Ari in the Shell

Posted on Mar 18, 2021

So yesterday I pushed a new git repo online: wsclean. Nothing fancy at all: it’s just a very simple shell script that helps me to clean my source files from useless tabs and spaces that sometimes are left over due to oversight, quick edits, you name it.

It’s a bit messy, I guess? But the gist of it is that it calls sed to find and replace (what I consider) unneeded whitespace characters, using a regexp.1 Pretty standard UNIX-y stuff, huh? The remaining code is just to deal with the files themselves and implementing a “failsafe mode,” which sort of puts me in a bad light as a developer. Not even I trust my own code? Ohnoes… No, just kidding: I find the failsafe mode very useful if I want to run diff on the results, just in case I’m dealing with some file that isn’t tracked by git.

My coding and computing experience has improved a lot since I’ve become increasingly more shell literate. And sometimes I wonder whether any of my projects could be rewritten from C into POSIX sh… hey, most of of what I do is some type of filtered I/O to files: both cras and schain read some file, apply some change to those files, and then print the information to stdout with some makeup to make it look better for each project’s goals. Rewritting them into POSIX sh should be trivial, I think.

Shell scripting languages are Turing complete, so in theory you should be able to write any computational problem using them. You should be able to write anything in them. String support is superb. They’re totally integrated into the POSIX userland… precisely because they’re the shell (duh!)… What prevents me to do those rewrites? I could save myself from the usual boilerplate code that comes from using strtok() to parse a string! The grep+sed+AWK trifecta is able to do the same tasks and possibly in a less cumbersome way! Ari, you’re being such a C fangirl…

Hey, maybe I am a C fangirl. Maybe my way of seeing things is different, but I have a very clear feeling as to when C is more suited than POSIX sh to do the task, even if involves lots of I/O and strings.

“Ariadna, are you mixing programming and feelings again? Why??”

Yes, I am. All human endeavors are sparked by irrational intuition. Logic keeps things moving from that initial spark.

The shell, as I see it, is a window to interact with the userland. The strengths and the weaknesses of the shell don’t really come from what it does, but from the strengths and weaknesses of the userland you’re using. POSIX sh doesn’t know anything about regexps (in fact, it uses Kleene stars in a way that is different to all regexp syntaxes), text formatting, dealing with files, etc. Its built-ins are usually very scarce (and implementation-dependent): most of what you use in a shell script are programs installed on your computer, not functions. In some userlands not even test (or its alias [ ) is a shell built-in. The very same script might work or not on someone else’s system depending on whether the userland behaves the same way or not as yours!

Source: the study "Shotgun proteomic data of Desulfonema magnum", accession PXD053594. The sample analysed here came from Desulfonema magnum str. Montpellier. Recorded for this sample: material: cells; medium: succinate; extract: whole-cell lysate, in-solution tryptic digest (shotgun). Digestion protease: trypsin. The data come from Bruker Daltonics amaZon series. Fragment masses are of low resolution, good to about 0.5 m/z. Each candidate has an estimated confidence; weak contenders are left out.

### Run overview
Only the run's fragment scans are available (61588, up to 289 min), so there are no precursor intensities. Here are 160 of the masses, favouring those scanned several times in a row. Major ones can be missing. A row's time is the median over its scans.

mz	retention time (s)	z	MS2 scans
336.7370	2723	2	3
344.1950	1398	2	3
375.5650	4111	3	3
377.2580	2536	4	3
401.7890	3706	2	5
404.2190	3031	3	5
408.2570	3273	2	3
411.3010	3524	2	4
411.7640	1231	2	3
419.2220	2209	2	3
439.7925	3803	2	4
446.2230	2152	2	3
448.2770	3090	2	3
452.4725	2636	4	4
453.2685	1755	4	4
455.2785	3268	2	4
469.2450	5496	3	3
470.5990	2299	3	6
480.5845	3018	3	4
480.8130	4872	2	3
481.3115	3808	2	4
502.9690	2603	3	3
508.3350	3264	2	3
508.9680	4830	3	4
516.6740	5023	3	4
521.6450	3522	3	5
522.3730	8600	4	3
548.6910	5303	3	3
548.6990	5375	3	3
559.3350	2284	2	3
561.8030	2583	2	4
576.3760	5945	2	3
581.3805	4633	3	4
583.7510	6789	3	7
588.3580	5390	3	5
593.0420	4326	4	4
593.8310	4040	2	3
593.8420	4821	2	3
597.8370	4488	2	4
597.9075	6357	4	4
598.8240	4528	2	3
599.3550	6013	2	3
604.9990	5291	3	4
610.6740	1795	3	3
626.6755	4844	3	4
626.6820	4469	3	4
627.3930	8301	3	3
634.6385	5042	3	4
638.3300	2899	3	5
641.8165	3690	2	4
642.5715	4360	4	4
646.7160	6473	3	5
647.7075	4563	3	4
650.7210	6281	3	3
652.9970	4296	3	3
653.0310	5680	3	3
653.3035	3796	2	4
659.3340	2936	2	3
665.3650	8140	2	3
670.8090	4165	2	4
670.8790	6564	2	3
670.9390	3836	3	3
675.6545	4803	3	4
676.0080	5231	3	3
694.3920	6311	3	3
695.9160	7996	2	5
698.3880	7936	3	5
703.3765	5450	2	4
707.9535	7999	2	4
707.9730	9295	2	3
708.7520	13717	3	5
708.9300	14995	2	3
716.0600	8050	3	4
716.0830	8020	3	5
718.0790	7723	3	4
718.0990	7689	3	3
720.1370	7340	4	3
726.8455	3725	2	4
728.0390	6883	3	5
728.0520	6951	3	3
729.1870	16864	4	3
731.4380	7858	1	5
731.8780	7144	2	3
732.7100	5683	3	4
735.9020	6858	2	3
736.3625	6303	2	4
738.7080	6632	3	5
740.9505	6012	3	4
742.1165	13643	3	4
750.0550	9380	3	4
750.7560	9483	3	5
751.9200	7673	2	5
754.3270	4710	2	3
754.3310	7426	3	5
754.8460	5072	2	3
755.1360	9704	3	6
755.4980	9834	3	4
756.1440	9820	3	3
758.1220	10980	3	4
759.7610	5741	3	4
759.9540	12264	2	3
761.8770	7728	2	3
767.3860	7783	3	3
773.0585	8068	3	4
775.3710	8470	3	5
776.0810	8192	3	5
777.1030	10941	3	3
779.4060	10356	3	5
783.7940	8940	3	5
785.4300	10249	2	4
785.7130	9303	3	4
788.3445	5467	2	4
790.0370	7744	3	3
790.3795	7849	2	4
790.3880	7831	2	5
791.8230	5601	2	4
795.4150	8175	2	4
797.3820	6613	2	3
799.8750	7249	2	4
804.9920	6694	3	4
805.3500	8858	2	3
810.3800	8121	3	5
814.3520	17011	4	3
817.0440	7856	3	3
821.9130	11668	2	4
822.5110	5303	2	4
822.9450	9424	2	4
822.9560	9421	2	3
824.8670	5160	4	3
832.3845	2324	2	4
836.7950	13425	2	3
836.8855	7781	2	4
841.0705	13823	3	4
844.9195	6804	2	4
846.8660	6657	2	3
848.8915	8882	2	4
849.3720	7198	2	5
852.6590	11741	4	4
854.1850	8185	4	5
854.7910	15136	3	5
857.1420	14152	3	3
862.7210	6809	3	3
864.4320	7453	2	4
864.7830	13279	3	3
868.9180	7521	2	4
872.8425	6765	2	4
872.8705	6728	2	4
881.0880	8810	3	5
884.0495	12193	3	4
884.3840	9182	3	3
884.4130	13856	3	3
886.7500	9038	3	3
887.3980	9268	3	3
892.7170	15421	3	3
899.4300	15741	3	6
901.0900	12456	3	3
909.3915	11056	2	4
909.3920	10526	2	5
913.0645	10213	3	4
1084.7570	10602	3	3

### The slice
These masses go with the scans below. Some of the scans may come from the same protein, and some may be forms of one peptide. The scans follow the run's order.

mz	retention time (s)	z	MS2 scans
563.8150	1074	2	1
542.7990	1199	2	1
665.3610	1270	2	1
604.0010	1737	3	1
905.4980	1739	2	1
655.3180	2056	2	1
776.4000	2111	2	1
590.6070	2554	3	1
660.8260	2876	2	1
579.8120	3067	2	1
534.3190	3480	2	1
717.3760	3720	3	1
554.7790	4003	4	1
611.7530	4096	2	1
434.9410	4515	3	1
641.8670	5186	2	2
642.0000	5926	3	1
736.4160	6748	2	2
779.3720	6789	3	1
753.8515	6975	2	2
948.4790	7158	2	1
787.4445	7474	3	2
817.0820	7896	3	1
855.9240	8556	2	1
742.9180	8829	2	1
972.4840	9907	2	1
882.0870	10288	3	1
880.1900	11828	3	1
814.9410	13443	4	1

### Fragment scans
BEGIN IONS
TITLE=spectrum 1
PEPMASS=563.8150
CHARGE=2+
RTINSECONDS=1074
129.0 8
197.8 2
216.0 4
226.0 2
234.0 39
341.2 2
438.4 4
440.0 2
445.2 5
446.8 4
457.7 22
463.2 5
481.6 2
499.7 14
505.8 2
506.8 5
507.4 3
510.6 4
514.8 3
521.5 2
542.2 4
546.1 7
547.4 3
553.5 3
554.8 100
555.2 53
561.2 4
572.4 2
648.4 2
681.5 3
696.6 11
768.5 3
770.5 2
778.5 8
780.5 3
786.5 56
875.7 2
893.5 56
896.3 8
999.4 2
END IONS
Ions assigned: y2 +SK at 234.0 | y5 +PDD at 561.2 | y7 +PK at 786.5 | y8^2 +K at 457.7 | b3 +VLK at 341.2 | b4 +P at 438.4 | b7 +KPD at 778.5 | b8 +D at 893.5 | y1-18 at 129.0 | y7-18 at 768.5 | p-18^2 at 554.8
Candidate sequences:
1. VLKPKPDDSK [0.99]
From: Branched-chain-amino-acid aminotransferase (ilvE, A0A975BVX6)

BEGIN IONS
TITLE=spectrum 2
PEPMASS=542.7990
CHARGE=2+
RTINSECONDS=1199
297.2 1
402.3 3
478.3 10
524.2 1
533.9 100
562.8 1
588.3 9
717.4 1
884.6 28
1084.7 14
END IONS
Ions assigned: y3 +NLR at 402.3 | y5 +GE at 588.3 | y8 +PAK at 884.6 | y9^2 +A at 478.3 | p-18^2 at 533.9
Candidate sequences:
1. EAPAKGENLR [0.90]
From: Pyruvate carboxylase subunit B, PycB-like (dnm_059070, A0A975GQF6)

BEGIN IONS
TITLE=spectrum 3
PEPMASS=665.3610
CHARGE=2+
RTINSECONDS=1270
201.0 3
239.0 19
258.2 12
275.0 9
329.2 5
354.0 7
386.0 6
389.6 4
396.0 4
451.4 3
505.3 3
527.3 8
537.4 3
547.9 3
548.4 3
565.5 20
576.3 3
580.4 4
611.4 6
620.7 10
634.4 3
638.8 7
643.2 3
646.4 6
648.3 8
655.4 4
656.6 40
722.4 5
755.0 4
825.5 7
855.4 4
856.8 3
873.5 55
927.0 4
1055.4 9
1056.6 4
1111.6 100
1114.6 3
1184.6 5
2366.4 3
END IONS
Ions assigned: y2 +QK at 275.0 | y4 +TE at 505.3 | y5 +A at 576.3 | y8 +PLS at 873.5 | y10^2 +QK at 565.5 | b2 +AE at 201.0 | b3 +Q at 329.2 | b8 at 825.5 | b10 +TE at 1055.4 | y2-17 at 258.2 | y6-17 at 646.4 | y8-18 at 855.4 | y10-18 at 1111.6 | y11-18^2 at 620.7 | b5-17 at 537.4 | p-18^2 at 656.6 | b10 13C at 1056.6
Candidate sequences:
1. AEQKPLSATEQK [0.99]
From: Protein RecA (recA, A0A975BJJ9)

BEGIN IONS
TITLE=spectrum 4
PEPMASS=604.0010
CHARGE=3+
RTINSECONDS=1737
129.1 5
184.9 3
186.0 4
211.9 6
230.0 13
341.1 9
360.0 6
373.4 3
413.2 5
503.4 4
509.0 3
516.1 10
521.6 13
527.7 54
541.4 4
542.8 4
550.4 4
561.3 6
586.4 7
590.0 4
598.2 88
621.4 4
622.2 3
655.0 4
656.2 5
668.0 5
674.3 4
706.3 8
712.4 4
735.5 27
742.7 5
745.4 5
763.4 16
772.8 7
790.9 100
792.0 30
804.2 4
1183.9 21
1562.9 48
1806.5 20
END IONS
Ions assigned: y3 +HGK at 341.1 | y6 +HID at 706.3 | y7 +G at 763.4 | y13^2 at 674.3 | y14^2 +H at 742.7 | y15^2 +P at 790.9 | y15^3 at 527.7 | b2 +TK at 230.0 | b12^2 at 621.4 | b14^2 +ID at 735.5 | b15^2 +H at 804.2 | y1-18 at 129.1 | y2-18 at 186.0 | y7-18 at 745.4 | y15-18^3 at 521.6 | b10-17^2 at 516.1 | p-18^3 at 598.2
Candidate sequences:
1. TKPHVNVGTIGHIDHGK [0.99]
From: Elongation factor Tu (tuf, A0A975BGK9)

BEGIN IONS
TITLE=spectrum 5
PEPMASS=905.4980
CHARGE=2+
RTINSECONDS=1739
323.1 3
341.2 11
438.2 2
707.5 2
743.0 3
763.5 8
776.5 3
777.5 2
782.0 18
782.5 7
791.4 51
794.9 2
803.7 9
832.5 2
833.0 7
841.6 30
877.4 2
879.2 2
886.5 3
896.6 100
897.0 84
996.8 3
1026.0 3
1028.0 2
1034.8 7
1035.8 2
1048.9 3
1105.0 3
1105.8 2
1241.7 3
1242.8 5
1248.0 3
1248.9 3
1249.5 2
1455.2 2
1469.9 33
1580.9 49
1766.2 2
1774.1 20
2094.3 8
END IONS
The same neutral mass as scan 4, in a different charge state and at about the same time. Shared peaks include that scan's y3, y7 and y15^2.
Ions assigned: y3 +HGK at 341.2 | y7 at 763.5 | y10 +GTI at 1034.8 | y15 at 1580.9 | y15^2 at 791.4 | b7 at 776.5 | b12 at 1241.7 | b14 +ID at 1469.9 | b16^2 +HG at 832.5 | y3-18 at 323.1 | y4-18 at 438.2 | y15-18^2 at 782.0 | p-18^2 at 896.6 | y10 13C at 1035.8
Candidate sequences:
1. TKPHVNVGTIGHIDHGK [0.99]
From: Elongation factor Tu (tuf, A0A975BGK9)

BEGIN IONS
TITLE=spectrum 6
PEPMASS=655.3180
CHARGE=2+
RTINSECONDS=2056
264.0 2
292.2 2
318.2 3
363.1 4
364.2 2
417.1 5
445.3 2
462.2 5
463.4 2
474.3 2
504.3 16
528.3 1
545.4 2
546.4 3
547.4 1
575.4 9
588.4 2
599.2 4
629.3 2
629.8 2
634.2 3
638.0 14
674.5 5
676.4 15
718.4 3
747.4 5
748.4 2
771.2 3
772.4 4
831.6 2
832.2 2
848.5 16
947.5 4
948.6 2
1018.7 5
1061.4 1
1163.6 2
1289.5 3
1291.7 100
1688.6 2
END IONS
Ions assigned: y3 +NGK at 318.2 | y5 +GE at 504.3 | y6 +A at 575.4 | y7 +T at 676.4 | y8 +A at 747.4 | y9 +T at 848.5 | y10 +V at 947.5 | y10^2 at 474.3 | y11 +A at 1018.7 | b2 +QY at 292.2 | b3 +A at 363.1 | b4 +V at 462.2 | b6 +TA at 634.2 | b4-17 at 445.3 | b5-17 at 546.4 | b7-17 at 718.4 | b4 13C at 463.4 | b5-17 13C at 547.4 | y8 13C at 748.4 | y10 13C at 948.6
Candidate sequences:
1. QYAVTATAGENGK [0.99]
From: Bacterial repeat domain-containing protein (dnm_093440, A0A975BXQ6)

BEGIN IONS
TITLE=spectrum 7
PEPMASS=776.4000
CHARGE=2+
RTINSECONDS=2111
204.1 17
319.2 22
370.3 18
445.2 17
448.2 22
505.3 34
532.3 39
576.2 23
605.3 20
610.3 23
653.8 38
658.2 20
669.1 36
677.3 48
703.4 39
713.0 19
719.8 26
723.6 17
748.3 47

Yes, I know: there’s a thing called SUS, the Single Unix Specification, which is part of POSIX, and defines the standard commands in a POSIX environment. If you write portable shell code, any POSIX compliant system should run it identically. Vendors target this compliance, but hey, bugs exist. I recently discovered a bug in a friend’s AWK code because his implementation didn’t comply with the standard in a very subtle thing, whereas GNU AWK did follow the specs in that area.

So, in my view of things, I write shell scripts when I see my code as an “automated calling of commands” sort of project. If I see it as an “independent tool,” I write it in C as a standalone program, even if it makes use of I/O routines that do have interfaces at the shell level (i.e. most of unistd.h). I know, I know, this is utterly subjective. I guess the threshold lies in whether the program is defining some kind of novel interface on its own; if it does, I go for C. For example, even though these are trivial interfaces, cras and schain define file formats and a way to deal with those files. I see them as programs that need to be first-class citizens of the whole userland, instead of being a composition of other already existing userland tools. On the contrary, wsclean and phrenamer do not, so I see them as automated execution of other tools.

Again, I’m not trying to set a moral standard here. Who knows what I may end up thinking of all of this in some months or years! I know, I’m the worst.

However, being shell literate is a must for all Linux and Unix-like systems, in my opinion. GUI tools can be powerful, but shell tools open the gates to awesome ways to make your system your own. If you haven’t, look for any guides and tutorials out there (if it’s POSIX shell instead of bash, the better). It’s fun and teaches a lot about the system you’re running. Don’t be silly, give living in a shell a chance!

  1. I spent too much time deciding whether I’d use regex or regexp in this article! Settled on regexp because I like that it’s got an even number of letters. ↩︎